50 Days Until NRA Annual Meeting Starts

The NRA Annual Meeting will be here before we know it. I made hotel reservations for the Complementary Spouse and myself a week ago. We’ll be out near the Nashville International Airport. This means a little bit of a drive in on I-40 but it shouldn’t be too bad. We are staying over until Monday so as to attend the Board of Directors meeting which will be a first for me.

It turns out we will be staying near a contingent of my Minnesota friends who have an Airbnb rental. I last some of them at a wedding in Las Vegas during the SHOT Show officiated by the Rev. Elvis Presley (or a facsimile thereof). This should be fun.

With all the fears of coronavirus, you do have to wonder if it will have an impact on the meeting and show. Given my experience coming home from the SHOT Show, it makes me quite glad that I’ll be driving.

Speaking of coronavirus, wash your hands! My friend Grant Gallagher from the Polite Society Podcast is a PhD immunologist and sent us this article on the persistence of coronavirus on “inanimate surfaces”. I can’t begin to understand most of the science. However, thanks to Grant’s translation from science-speak, it means that your average antibacterial soap won’t be that effective but alcohol based hand sanitizers like Purel and the like will be.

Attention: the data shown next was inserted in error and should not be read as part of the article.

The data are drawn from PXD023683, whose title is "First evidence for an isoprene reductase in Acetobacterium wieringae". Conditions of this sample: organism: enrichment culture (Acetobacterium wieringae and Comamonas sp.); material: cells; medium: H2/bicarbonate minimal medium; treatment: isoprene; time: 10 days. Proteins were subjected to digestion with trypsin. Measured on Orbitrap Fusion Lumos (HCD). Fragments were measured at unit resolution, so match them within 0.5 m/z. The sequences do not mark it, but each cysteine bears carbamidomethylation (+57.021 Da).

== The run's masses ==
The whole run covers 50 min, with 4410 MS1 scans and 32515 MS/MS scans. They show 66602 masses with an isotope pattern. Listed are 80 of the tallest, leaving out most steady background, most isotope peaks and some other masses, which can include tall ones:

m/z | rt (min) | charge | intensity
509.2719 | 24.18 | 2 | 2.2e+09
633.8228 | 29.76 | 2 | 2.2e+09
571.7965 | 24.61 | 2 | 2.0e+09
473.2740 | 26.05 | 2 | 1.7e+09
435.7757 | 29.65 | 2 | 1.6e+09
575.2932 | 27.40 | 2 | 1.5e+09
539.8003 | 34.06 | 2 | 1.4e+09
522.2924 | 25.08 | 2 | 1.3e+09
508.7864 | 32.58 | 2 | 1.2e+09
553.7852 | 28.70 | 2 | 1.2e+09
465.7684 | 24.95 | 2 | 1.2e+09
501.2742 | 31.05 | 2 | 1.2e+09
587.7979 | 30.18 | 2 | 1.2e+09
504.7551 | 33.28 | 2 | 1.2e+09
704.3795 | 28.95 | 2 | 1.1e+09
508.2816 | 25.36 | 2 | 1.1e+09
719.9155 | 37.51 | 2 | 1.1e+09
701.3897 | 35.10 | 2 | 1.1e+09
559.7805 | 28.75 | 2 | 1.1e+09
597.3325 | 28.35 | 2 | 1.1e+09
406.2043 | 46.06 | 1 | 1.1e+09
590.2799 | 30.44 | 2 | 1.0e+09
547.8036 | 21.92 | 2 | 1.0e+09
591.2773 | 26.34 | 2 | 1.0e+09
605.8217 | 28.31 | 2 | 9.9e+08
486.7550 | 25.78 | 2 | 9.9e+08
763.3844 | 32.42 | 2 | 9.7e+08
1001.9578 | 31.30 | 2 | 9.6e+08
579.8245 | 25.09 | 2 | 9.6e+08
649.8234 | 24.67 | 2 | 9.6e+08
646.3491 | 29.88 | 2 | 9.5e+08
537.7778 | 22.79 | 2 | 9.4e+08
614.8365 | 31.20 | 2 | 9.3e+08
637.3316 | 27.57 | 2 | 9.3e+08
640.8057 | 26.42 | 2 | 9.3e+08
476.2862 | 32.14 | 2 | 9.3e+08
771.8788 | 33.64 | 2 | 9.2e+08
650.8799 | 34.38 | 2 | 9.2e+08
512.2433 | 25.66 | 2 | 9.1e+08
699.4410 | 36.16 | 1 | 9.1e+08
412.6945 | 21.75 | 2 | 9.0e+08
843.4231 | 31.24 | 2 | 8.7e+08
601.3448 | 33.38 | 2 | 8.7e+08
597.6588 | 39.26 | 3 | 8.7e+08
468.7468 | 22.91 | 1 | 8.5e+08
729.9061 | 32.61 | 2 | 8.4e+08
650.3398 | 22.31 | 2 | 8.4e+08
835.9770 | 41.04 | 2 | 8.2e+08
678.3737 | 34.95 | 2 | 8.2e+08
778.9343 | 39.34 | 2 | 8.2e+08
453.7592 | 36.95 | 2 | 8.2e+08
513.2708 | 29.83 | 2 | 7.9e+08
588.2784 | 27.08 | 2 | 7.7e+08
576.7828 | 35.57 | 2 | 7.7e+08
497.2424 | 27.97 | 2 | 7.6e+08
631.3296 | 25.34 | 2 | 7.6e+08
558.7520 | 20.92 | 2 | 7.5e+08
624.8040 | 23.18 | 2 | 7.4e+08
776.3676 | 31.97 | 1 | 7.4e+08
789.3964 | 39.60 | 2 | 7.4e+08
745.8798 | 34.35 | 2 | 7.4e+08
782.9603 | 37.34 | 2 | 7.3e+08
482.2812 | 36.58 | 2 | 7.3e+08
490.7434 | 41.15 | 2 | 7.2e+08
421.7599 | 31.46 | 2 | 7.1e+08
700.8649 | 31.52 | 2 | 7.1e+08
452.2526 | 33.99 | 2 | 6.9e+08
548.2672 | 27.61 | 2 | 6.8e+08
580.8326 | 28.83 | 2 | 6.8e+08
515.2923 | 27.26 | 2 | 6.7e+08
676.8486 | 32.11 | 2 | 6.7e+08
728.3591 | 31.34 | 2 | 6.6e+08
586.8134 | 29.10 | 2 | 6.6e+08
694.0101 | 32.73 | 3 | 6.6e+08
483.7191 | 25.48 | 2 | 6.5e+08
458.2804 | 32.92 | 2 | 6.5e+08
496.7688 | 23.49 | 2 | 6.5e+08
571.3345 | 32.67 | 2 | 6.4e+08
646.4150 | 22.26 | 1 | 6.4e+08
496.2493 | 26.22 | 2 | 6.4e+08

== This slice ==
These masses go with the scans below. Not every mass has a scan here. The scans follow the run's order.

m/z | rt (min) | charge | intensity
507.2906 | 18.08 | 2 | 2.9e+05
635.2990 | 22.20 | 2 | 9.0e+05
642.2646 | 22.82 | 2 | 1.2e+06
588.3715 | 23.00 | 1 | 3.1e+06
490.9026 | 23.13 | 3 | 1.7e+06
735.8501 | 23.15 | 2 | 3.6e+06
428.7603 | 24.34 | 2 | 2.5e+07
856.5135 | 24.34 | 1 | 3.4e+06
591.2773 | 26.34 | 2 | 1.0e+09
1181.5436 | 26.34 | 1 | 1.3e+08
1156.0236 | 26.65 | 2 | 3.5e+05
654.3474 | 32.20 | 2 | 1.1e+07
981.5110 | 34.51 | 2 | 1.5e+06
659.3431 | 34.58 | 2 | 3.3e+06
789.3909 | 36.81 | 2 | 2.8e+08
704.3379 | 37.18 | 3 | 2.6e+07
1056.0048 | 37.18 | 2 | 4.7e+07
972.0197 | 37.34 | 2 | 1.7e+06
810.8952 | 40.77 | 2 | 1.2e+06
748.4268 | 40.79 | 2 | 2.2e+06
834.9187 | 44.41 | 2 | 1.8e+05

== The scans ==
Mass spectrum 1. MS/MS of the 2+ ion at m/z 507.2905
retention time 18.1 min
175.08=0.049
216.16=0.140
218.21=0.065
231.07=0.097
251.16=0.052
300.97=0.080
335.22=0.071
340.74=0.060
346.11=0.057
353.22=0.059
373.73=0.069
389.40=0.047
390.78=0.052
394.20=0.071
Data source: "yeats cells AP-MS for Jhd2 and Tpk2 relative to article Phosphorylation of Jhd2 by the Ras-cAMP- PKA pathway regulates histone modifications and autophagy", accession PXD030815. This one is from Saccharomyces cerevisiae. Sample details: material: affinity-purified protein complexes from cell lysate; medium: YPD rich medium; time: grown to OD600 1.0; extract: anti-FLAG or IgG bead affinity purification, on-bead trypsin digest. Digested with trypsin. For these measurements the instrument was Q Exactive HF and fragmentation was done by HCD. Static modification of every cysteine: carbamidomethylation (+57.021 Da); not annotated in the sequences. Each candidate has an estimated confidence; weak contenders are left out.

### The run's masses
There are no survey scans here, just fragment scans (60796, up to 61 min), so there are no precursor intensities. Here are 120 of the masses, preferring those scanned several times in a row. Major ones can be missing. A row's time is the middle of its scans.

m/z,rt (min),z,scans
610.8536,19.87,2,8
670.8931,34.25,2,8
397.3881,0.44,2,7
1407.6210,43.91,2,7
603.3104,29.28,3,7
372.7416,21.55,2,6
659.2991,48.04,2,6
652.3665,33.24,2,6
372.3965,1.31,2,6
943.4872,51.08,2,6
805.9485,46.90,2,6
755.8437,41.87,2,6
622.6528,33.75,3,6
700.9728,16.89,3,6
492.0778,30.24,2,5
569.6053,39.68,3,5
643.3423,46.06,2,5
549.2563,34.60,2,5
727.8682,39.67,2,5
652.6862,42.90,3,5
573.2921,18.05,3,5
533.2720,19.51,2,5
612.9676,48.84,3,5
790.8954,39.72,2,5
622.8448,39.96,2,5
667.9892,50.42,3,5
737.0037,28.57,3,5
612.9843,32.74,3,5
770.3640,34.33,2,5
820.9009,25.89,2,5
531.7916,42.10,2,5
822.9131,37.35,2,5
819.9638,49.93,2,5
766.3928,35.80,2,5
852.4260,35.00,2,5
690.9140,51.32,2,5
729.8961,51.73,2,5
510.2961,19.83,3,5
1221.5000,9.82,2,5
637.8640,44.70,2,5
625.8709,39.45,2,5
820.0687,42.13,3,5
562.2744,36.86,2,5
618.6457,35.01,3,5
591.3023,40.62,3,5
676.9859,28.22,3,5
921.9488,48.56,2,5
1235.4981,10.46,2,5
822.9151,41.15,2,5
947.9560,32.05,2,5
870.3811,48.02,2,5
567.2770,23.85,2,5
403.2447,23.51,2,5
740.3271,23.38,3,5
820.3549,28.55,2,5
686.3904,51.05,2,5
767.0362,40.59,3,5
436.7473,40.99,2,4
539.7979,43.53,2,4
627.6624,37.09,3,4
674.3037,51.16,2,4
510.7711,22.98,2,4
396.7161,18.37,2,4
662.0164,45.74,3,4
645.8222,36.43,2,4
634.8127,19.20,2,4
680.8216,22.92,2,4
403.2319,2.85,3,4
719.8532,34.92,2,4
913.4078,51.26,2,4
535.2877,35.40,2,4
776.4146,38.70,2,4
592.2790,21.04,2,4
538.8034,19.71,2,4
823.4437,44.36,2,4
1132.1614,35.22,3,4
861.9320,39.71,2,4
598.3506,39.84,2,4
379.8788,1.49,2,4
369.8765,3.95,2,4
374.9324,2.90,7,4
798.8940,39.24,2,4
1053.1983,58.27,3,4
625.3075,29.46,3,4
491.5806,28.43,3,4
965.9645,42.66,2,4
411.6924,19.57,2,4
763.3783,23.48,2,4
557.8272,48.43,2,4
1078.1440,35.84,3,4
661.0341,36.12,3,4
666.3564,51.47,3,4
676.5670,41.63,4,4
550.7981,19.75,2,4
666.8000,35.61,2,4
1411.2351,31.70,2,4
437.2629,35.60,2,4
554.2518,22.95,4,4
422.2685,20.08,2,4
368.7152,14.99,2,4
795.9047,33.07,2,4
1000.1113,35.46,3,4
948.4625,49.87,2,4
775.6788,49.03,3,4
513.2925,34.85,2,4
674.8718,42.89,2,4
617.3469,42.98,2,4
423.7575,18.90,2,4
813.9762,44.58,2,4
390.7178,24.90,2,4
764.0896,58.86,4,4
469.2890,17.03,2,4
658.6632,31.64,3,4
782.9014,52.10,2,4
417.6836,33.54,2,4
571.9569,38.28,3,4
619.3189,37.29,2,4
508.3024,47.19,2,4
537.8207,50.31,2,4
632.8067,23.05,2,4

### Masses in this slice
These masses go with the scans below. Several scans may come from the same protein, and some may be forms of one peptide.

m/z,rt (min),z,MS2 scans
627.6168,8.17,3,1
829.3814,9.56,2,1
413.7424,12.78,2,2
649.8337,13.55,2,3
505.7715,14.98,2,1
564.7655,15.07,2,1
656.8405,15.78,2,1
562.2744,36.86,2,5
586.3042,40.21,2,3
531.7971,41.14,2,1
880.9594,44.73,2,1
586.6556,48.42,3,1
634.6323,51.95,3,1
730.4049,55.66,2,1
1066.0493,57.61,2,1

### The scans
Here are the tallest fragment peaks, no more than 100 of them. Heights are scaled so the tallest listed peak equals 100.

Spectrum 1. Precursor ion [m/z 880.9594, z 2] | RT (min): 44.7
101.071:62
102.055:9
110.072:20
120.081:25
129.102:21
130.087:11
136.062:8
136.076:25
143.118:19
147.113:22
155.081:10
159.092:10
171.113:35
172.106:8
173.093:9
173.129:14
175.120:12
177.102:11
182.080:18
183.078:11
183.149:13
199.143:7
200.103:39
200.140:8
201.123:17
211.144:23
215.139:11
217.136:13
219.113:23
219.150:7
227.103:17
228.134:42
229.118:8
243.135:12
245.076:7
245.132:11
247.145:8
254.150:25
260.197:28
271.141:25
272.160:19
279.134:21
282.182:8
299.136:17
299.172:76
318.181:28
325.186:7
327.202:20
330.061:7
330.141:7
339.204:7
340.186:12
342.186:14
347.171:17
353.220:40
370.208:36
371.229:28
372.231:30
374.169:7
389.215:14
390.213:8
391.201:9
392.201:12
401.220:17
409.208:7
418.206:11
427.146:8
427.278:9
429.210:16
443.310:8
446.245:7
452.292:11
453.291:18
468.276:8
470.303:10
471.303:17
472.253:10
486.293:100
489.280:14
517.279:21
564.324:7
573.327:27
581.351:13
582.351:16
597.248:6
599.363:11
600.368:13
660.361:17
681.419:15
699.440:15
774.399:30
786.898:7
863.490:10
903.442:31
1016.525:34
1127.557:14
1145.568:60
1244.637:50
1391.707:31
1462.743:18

Grant calls this the key line in the abstract:

The analysis of 22 studies reveals that human coronaviruses such as Severe Acute Respiratory Syndrome (SARS) coronavirus, Middle East Respiratory Syndrome (MERS) coronavirus or endemic human coronaviruses (HCoV) can persist on inanimate surfaces like metal, glass or plastic for up to NINE DAYS.

Returning to a discussion of the NRA Annual Meeting, ballots for the Board of Directors election must be received by March 29th. That is a fraction more than a month away. As always, any NRA member is eligible to vote for the 76th Director if they are attending the NRA Annual Meeting. It has to be done in person.

You can review my recommendations for the Board election here. To reiterate, I only voted for Frank Tait and Graham Hill. You could vote for up to 31 candidates but why would you.

A round-up of other endorsements is here.

The bottom line is you need to vote if you are an eligible member. Too few people vote in these elections and you know the result by now. The average local election for dog catcher and coroner has a higher turnout than the NRA board election. That is a shame!

If you are headed to Nashville in April, I hope to see you there.

Lobby Day Crowd Estimates

First off a disclaimer. I was not at the VCDL Lobby Day in Richmond on Monday. I was in Las Vegas at Industry Day at the Range. Secondly, I am not an expert on crowd estimation.

Numerous media reports have said the attendance at Lobby Day was 22,000. They break it down to 7,000 within the fence and the remainder outside.

From VCDL Facebook Page

I spoke to both friends of mine that attended and Stephen Gutowski of the Free Beacon who have described the size of the crowd. On that estimate of 22,000, I am raising the BS flag.

Gutowski described to me some of the crowds in the side streets. One street was filled sidewalk to sidewalk for three blocks deep. Another 2-3 side streets had were packed similarly 1-2 blocks deep.

From VCDL Facebook Page

Officials in the Northam administration and their allies in the media would like you to believe the crowd really wasn’t as big as it actually was. If you throw out an exact number like 22,000, it sounds authoritative and the gullible media will go with it.